As a research engineer aboard Soyuz TM21, launched from Pad 1 at the Baikonur Cosmodrome on 14 March, NASA astronaut Dr Norman Thagard is the first American to be included in the crew of a Russian rocket. He will also be the first of four NASA astronauts to stay aboard the Mir 1 space station as part of a joint NASA/Russian programme, which is preparing the way for the proposed Alpha space station. Thagard is expected to exceed the US space-endurance record of 84 days, set by three Skylab astronauts in 1974, but by only six days. He will return to Earth with his TM21 colleagues on board the Shuttle Atlantis STS 71 at the end of the first Shuttle Mir Mission in June. Until now, his longest space flight has been eight days, but he is confident of his ability to work in space for three months. "I think I can do three months easily," he says. "If the Shuttle was delayed, I could stretch that to six months, but that might be the limit of what I would want to do." Thagard holds degrees in engineering and medicine and flew with the US Marine Corps Reserve during the Vietnam War. He was selected for NASA astronaut training in 1978 and his first Shuttle mission was STS 71 in 1983, when he studied space sickness. He has made three other shuttle flights since then.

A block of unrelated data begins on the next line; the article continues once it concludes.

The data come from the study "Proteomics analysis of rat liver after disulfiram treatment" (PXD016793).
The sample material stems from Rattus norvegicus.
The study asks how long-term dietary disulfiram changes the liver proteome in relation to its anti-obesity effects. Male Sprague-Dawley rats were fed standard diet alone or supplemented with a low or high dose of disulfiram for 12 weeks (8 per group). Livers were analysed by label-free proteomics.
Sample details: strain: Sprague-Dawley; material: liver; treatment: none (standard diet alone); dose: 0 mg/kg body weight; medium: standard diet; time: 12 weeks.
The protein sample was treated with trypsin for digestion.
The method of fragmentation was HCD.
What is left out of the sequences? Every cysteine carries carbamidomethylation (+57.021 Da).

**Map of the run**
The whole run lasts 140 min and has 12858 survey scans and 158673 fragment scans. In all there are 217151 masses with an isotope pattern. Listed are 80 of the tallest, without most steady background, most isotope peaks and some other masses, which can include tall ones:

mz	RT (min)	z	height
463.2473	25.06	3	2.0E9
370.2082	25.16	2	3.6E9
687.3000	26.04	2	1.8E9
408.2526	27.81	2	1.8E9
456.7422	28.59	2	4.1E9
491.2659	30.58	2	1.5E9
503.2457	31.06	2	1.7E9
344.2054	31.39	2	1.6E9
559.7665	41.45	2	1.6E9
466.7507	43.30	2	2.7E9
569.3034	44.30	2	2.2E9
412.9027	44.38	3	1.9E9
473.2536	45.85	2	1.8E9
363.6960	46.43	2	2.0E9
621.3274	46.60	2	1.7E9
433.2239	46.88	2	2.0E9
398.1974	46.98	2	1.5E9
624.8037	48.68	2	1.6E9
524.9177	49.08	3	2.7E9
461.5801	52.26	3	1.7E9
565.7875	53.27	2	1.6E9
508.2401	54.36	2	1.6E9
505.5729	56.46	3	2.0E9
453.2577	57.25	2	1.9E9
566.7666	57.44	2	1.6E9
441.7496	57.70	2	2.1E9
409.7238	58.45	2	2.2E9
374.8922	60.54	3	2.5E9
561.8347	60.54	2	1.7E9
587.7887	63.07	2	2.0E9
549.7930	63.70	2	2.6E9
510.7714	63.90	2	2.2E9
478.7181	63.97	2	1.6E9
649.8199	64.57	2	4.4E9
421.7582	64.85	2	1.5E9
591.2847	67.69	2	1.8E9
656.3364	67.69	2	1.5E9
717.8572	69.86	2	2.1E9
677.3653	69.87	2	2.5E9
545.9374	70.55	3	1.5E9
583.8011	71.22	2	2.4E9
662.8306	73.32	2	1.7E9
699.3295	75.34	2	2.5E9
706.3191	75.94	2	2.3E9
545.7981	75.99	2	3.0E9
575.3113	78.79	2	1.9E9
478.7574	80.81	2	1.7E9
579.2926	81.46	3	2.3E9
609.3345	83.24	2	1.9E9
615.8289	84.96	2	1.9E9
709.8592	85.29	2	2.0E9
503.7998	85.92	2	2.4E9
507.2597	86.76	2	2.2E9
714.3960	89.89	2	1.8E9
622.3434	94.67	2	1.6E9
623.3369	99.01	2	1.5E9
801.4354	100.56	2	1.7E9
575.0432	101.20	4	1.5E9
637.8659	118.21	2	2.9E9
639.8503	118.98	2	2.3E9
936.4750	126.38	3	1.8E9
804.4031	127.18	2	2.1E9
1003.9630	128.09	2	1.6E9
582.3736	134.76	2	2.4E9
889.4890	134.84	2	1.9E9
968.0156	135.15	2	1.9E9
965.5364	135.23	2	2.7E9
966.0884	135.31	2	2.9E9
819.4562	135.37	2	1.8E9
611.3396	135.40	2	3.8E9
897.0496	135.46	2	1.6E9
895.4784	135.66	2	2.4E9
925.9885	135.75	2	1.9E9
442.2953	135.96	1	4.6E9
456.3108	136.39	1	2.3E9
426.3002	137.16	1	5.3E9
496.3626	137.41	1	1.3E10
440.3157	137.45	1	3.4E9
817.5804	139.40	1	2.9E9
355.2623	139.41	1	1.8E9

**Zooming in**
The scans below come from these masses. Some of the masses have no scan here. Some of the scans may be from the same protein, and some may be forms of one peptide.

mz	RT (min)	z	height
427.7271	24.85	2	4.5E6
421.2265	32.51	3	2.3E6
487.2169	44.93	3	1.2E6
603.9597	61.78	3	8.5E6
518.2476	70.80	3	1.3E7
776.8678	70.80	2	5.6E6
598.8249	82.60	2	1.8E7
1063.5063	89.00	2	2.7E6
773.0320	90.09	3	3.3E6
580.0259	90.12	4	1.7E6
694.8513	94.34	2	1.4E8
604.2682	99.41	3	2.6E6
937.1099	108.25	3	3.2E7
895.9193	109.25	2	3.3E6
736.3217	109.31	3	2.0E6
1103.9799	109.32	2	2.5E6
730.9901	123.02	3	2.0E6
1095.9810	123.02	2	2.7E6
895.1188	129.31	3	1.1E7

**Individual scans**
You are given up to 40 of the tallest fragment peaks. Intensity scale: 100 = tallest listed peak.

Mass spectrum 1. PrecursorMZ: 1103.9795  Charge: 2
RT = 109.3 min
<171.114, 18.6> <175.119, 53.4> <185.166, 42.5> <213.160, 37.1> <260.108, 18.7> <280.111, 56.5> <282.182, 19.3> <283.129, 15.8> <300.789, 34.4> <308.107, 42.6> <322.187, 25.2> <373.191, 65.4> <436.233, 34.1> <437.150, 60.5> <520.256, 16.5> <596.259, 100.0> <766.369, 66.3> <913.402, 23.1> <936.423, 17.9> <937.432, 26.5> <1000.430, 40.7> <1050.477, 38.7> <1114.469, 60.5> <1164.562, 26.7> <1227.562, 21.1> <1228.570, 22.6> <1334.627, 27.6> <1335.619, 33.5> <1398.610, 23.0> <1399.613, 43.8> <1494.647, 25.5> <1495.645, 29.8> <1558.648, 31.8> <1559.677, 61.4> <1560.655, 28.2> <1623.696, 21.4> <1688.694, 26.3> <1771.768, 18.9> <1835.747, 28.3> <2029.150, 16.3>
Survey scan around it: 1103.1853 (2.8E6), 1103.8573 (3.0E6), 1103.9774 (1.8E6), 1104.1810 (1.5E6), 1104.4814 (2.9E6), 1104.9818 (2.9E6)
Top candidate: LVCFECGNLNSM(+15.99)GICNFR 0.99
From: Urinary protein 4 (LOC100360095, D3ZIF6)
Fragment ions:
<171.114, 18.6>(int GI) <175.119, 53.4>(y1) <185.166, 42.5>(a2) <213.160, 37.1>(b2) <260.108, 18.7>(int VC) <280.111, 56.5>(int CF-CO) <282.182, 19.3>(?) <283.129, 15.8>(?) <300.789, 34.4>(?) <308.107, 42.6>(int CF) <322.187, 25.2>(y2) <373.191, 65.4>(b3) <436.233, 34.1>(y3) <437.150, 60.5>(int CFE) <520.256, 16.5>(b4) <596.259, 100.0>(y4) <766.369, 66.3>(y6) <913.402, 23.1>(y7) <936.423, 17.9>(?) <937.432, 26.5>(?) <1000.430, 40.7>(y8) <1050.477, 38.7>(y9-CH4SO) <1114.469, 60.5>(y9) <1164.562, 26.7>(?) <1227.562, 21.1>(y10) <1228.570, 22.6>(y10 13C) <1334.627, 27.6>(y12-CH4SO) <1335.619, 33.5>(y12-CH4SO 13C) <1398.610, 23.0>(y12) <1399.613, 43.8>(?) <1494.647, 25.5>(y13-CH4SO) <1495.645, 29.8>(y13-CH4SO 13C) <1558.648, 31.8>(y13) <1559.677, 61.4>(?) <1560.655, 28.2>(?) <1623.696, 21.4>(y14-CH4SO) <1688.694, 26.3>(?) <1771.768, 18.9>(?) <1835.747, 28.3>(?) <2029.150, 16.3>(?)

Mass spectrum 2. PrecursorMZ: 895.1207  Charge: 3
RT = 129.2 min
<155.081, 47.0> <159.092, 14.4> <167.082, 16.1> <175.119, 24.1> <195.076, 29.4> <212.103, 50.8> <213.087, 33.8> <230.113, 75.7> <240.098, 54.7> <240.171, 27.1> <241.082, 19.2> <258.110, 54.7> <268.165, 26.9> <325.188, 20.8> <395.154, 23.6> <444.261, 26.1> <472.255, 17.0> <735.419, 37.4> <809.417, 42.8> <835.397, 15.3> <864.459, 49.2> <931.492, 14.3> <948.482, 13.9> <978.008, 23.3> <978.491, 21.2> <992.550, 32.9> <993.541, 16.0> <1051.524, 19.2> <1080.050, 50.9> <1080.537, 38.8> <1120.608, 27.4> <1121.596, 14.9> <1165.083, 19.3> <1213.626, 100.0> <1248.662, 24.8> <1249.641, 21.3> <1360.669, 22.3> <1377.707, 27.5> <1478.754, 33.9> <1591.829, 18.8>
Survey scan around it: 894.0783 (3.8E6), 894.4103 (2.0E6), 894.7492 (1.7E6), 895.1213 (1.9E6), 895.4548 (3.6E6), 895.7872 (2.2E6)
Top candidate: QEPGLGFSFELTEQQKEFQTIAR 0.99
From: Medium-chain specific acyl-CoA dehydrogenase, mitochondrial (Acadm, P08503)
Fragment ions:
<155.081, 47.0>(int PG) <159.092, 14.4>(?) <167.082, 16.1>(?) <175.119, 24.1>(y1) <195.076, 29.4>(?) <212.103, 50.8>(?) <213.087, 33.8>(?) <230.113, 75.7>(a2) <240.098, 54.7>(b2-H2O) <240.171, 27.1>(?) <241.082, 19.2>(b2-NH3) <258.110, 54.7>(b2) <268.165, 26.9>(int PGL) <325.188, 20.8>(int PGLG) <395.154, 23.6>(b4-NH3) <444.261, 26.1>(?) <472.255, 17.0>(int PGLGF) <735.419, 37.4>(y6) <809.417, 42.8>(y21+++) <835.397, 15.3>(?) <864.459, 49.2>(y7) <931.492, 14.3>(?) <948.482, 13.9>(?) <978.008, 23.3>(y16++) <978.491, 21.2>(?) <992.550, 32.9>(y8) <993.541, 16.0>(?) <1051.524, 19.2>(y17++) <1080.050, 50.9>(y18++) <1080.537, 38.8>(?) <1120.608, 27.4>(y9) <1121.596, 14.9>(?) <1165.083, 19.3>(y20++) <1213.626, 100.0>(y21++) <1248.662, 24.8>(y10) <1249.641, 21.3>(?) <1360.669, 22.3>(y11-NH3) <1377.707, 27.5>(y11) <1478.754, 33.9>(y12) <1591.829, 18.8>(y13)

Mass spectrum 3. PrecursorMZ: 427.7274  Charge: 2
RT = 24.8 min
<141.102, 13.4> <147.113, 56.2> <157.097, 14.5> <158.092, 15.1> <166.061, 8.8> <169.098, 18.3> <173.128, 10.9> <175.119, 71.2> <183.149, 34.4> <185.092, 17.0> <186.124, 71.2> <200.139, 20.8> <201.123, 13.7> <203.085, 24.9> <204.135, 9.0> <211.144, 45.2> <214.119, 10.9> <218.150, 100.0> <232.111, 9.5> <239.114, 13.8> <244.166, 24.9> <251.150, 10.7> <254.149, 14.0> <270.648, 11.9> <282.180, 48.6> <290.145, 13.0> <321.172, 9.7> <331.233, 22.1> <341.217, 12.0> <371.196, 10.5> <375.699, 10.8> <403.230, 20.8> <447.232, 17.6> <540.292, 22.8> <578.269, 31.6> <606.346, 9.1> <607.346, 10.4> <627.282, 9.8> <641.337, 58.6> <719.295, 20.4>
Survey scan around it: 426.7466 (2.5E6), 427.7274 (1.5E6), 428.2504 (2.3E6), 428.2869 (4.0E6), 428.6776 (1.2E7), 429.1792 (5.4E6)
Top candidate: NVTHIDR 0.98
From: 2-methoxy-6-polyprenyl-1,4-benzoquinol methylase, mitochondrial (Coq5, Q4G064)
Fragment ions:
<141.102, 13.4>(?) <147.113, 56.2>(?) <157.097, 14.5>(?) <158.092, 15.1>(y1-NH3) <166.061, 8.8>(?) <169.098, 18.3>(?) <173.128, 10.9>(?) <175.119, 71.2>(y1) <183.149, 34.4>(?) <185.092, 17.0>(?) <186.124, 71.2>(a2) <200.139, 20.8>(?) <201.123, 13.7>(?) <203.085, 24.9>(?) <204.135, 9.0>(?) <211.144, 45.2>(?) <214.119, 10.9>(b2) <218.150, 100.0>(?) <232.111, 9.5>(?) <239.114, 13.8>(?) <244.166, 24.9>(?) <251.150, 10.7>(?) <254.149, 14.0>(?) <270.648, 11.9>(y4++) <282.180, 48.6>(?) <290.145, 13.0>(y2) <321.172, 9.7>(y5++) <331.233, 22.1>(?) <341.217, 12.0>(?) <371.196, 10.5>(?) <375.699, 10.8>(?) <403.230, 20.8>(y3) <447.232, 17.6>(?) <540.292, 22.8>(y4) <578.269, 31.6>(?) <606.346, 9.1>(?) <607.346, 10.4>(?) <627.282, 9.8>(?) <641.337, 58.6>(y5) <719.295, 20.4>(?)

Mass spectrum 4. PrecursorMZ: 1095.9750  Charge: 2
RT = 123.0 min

Source: Flight International